The continued lack of testing for on-signing crew during the COVID-19 pandemic due to a misinterpretation of the US Centre for Disease Control and prevention (CDC) is cause for concern, states a representative of the shipping industry at the US House of representatives.
Michael G. Roberts, senior vice president Crowley Maritime, speaking on behalf of the American Maritime Partnership, a coalition representing the domestic maritime industry, highlighted that the time when crew are more susceptible to infection is during the crew change rotation. “Testing the arriving crew members for active infection is likely the most effective way of screening,” he said.
Many US mariners signing on Jones Act vessels were wrongly denied access to testing since the beginning of the COVID-19 outbreak. “This does not appear to be an accurate interpretation of CDC guidance since at least mid-April, which allows priority access for “workers in congregate living settings” with or without symptoms when “prioritised by health departments or clinicians,” said Roberts.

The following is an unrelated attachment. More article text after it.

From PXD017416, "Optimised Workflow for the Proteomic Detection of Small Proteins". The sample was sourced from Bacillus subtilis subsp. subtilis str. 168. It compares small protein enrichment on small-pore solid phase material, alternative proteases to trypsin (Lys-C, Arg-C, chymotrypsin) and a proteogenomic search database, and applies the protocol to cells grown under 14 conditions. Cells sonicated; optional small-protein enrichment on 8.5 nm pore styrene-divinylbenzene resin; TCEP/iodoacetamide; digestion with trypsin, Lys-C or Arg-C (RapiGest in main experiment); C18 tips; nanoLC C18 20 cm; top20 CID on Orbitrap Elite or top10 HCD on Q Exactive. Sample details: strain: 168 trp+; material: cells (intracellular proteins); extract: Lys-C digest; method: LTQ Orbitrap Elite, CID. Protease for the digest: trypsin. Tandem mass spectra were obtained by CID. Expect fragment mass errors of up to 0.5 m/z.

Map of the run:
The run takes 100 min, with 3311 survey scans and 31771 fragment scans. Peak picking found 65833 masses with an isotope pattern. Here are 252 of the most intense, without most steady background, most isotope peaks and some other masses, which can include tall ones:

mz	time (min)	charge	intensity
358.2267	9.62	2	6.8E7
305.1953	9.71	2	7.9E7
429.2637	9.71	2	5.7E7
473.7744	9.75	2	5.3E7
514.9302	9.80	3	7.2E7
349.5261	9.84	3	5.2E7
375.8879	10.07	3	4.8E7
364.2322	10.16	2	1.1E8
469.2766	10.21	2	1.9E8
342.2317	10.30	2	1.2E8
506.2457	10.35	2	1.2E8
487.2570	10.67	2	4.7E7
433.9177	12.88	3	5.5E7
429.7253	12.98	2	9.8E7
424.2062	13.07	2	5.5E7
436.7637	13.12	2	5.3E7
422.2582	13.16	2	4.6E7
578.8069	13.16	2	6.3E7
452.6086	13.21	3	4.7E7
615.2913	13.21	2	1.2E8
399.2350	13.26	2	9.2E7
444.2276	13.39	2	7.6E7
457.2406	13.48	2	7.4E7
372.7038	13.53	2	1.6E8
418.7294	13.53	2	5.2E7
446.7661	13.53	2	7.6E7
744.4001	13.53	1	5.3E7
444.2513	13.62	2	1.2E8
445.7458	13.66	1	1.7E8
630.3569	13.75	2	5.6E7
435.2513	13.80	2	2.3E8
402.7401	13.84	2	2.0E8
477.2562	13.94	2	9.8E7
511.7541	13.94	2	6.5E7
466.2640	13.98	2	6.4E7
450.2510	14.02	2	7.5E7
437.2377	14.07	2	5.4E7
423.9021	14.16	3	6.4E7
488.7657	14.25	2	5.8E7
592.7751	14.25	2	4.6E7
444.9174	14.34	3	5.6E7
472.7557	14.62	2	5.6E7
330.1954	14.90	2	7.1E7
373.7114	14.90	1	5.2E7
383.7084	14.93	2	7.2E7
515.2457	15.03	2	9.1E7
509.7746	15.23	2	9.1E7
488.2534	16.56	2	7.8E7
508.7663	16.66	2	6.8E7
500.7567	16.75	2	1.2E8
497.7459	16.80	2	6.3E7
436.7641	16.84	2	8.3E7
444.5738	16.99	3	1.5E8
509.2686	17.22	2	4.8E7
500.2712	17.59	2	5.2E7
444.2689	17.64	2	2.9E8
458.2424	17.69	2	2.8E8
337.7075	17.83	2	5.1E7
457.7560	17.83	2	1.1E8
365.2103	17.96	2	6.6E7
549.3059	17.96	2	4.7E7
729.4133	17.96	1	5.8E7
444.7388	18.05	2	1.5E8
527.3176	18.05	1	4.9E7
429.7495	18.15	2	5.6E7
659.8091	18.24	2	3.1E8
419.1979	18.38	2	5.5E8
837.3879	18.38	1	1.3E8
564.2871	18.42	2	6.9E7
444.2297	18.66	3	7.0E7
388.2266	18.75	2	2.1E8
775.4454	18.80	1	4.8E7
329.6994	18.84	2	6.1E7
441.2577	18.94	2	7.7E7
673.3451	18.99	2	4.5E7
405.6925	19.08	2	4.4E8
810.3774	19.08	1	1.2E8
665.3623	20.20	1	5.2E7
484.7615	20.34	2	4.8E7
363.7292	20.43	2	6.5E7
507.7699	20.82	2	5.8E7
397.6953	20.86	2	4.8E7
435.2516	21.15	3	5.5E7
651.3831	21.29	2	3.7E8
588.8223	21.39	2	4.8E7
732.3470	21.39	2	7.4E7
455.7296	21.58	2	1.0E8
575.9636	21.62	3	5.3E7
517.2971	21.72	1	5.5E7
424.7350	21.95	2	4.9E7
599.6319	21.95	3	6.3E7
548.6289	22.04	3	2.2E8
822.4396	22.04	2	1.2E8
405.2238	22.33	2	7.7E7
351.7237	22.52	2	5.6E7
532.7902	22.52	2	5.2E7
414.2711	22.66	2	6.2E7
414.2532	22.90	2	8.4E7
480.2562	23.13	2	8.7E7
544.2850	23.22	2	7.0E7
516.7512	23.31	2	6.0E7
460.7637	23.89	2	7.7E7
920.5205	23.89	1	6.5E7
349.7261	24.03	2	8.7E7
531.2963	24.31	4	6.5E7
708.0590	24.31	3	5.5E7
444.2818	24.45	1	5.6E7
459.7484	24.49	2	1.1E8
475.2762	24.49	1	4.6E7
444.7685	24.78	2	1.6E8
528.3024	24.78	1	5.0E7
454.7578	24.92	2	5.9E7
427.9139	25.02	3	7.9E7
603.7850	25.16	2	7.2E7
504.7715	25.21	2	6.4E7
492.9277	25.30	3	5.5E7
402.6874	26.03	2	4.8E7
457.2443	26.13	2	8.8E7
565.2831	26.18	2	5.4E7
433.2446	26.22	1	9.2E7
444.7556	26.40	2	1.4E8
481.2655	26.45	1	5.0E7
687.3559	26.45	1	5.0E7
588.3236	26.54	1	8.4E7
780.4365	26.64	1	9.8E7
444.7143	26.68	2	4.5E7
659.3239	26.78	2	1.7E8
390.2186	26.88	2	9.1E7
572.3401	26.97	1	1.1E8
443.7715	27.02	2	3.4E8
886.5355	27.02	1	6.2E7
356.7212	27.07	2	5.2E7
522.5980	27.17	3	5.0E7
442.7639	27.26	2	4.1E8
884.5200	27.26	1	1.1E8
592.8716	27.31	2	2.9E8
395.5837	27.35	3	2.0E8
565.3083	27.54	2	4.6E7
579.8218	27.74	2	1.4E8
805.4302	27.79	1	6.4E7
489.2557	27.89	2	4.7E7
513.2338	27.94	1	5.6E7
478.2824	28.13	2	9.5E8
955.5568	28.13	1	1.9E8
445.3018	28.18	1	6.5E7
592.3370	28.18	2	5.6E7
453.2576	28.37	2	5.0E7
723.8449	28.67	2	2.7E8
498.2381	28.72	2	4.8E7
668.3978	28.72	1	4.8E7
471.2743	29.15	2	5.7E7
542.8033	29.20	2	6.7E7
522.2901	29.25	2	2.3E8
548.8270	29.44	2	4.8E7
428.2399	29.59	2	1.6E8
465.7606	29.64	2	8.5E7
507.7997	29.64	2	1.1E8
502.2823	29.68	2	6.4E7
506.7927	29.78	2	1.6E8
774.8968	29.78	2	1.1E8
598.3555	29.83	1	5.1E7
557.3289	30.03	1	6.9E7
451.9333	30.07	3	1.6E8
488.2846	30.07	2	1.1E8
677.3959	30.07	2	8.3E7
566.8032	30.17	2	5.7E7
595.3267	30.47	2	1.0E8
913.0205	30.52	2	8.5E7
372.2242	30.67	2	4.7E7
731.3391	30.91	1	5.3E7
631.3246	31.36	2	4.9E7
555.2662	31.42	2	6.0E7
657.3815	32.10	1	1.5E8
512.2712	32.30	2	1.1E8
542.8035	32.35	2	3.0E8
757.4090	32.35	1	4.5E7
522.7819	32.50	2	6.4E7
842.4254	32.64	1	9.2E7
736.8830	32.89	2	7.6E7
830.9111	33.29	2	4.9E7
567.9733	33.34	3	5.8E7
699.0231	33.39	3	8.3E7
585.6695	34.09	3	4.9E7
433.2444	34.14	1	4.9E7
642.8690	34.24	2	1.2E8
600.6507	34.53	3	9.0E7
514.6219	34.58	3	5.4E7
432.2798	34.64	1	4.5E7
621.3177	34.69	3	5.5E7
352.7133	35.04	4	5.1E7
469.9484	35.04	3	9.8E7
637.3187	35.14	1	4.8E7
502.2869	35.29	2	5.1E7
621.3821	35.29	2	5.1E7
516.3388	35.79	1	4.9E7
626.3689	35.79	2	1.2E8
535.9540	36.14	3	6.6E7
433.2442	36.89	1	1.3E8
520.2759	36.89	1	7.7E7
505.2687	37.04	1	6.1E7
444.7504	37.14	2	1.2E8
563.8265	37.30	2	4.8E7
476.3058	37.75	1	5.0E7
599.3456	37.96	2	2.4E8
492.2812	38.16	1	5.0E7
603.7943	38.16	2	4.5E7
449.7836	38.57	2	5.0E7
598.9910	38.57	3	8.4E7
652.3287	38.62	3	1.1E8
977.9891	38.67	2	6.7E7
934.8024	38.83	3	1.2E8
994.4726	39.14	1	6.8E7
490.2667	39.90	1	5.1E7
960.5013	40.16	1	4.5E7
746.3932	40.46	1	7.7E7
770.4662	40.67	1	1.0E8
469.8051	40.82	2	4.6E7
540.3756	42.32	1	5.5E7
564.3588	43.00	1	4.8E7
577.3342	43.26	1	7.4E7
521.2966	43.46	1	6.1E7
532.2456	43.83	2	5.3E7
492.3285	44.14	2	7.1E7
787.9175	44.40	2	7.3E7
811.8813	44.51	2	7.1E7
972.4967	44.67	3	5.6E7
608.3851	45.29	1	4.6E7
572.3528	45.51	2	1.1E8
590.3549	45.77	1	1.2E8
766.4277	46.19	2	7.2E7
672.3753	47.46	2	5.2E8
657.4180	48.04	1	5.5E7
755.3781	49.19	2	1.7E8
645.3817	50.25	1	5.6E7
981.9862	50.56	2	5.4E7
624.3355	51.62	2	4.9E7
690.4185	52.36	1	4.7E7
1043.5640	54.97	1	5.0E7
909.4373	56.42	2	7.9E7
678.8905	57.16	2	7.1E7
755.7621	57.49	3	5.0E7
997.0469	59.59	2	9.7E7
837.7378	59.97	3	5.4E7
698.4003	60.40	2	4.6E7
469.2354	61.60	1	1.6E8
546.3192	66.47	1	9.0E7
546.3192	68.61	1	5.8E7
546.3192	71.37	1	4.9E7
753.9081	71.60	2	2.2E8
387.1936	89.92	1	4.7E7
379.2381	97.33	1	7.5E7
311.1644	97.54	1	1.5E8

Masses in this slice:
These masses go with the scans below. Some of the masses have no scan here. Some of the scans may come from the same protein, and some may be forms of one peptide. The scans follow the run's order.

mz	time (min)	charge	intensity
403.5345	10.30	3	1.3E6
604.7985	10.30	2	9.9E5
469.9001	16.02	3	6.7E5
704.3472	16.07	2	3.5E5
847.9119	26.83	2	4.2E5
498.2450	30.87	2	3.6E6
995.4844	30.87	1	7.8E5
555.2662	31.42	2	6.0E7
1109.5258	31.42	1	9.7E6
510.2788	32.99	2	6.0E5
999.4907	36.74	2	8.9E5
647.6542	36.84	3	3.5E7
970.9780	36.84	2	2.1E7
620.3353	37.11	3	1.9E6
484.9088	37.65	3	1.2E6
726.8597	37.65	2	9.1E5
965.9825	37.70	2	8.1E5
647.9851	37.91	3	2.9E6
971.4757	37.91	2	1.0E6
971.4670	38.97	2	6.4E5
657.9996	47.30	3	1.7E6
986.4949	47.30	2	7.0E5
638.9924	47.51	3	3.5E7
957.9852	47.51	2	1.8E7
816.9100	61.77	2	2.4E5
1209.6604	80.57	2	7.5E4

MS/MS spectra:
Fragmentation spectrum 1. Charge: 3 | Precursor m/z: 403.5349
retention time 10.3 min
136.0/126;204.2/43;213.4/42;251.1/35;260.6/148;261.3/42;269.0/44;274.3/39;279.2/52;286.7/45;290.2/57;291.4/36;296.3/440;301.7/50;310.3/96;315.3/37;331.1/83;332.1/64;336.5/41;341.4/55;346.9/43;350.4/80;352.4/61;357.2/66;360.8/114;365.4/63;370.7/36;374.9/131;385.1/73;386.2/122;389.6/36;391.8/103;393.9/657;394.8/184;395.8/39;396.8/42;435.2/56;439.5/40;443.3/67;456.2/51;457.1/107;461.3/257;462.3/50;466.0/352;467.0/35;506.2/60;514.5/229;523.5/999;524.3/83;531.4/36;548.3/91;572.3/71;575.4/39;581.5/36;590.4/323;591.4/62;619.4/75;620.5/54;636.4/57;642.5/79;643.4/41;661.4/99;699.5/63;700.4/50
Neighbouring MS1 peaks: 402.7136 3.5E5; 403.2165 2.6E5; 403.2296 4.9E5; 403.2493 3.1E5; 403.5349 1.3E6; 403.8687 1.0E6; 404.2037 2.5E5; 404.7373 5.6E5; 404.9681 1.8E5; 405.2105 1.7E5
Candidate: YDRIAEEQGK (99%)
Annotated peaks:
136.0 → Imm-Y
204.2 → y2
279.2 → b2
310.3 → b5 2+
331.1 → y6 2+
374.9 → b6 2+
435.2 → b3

This lack of testing could lead to further outbreaks of COVID-19 onboard vessels, as experienced on board the warship USS Roosevelt, where two sailors contracted the disease when the vessel visited DaNang, Vietnam on 5 March. Over 100 sailors tested positive onboard the vessel by 31 March.
Roberts stated that there were some State and local health departments that have correctly interpreted the CDC and are carrying out rapid testing for seafarers during crew changes. However, this is limited due to the lack of availability of test kits in certain locations, which is in part based on continued misinterpretation of the CDC guidance.
“This Committee should encourage the Coast Guard, CDC and other government agencies to clarify that mariners at crew changes should have priority access to testing for active infection,” concluded Roberts.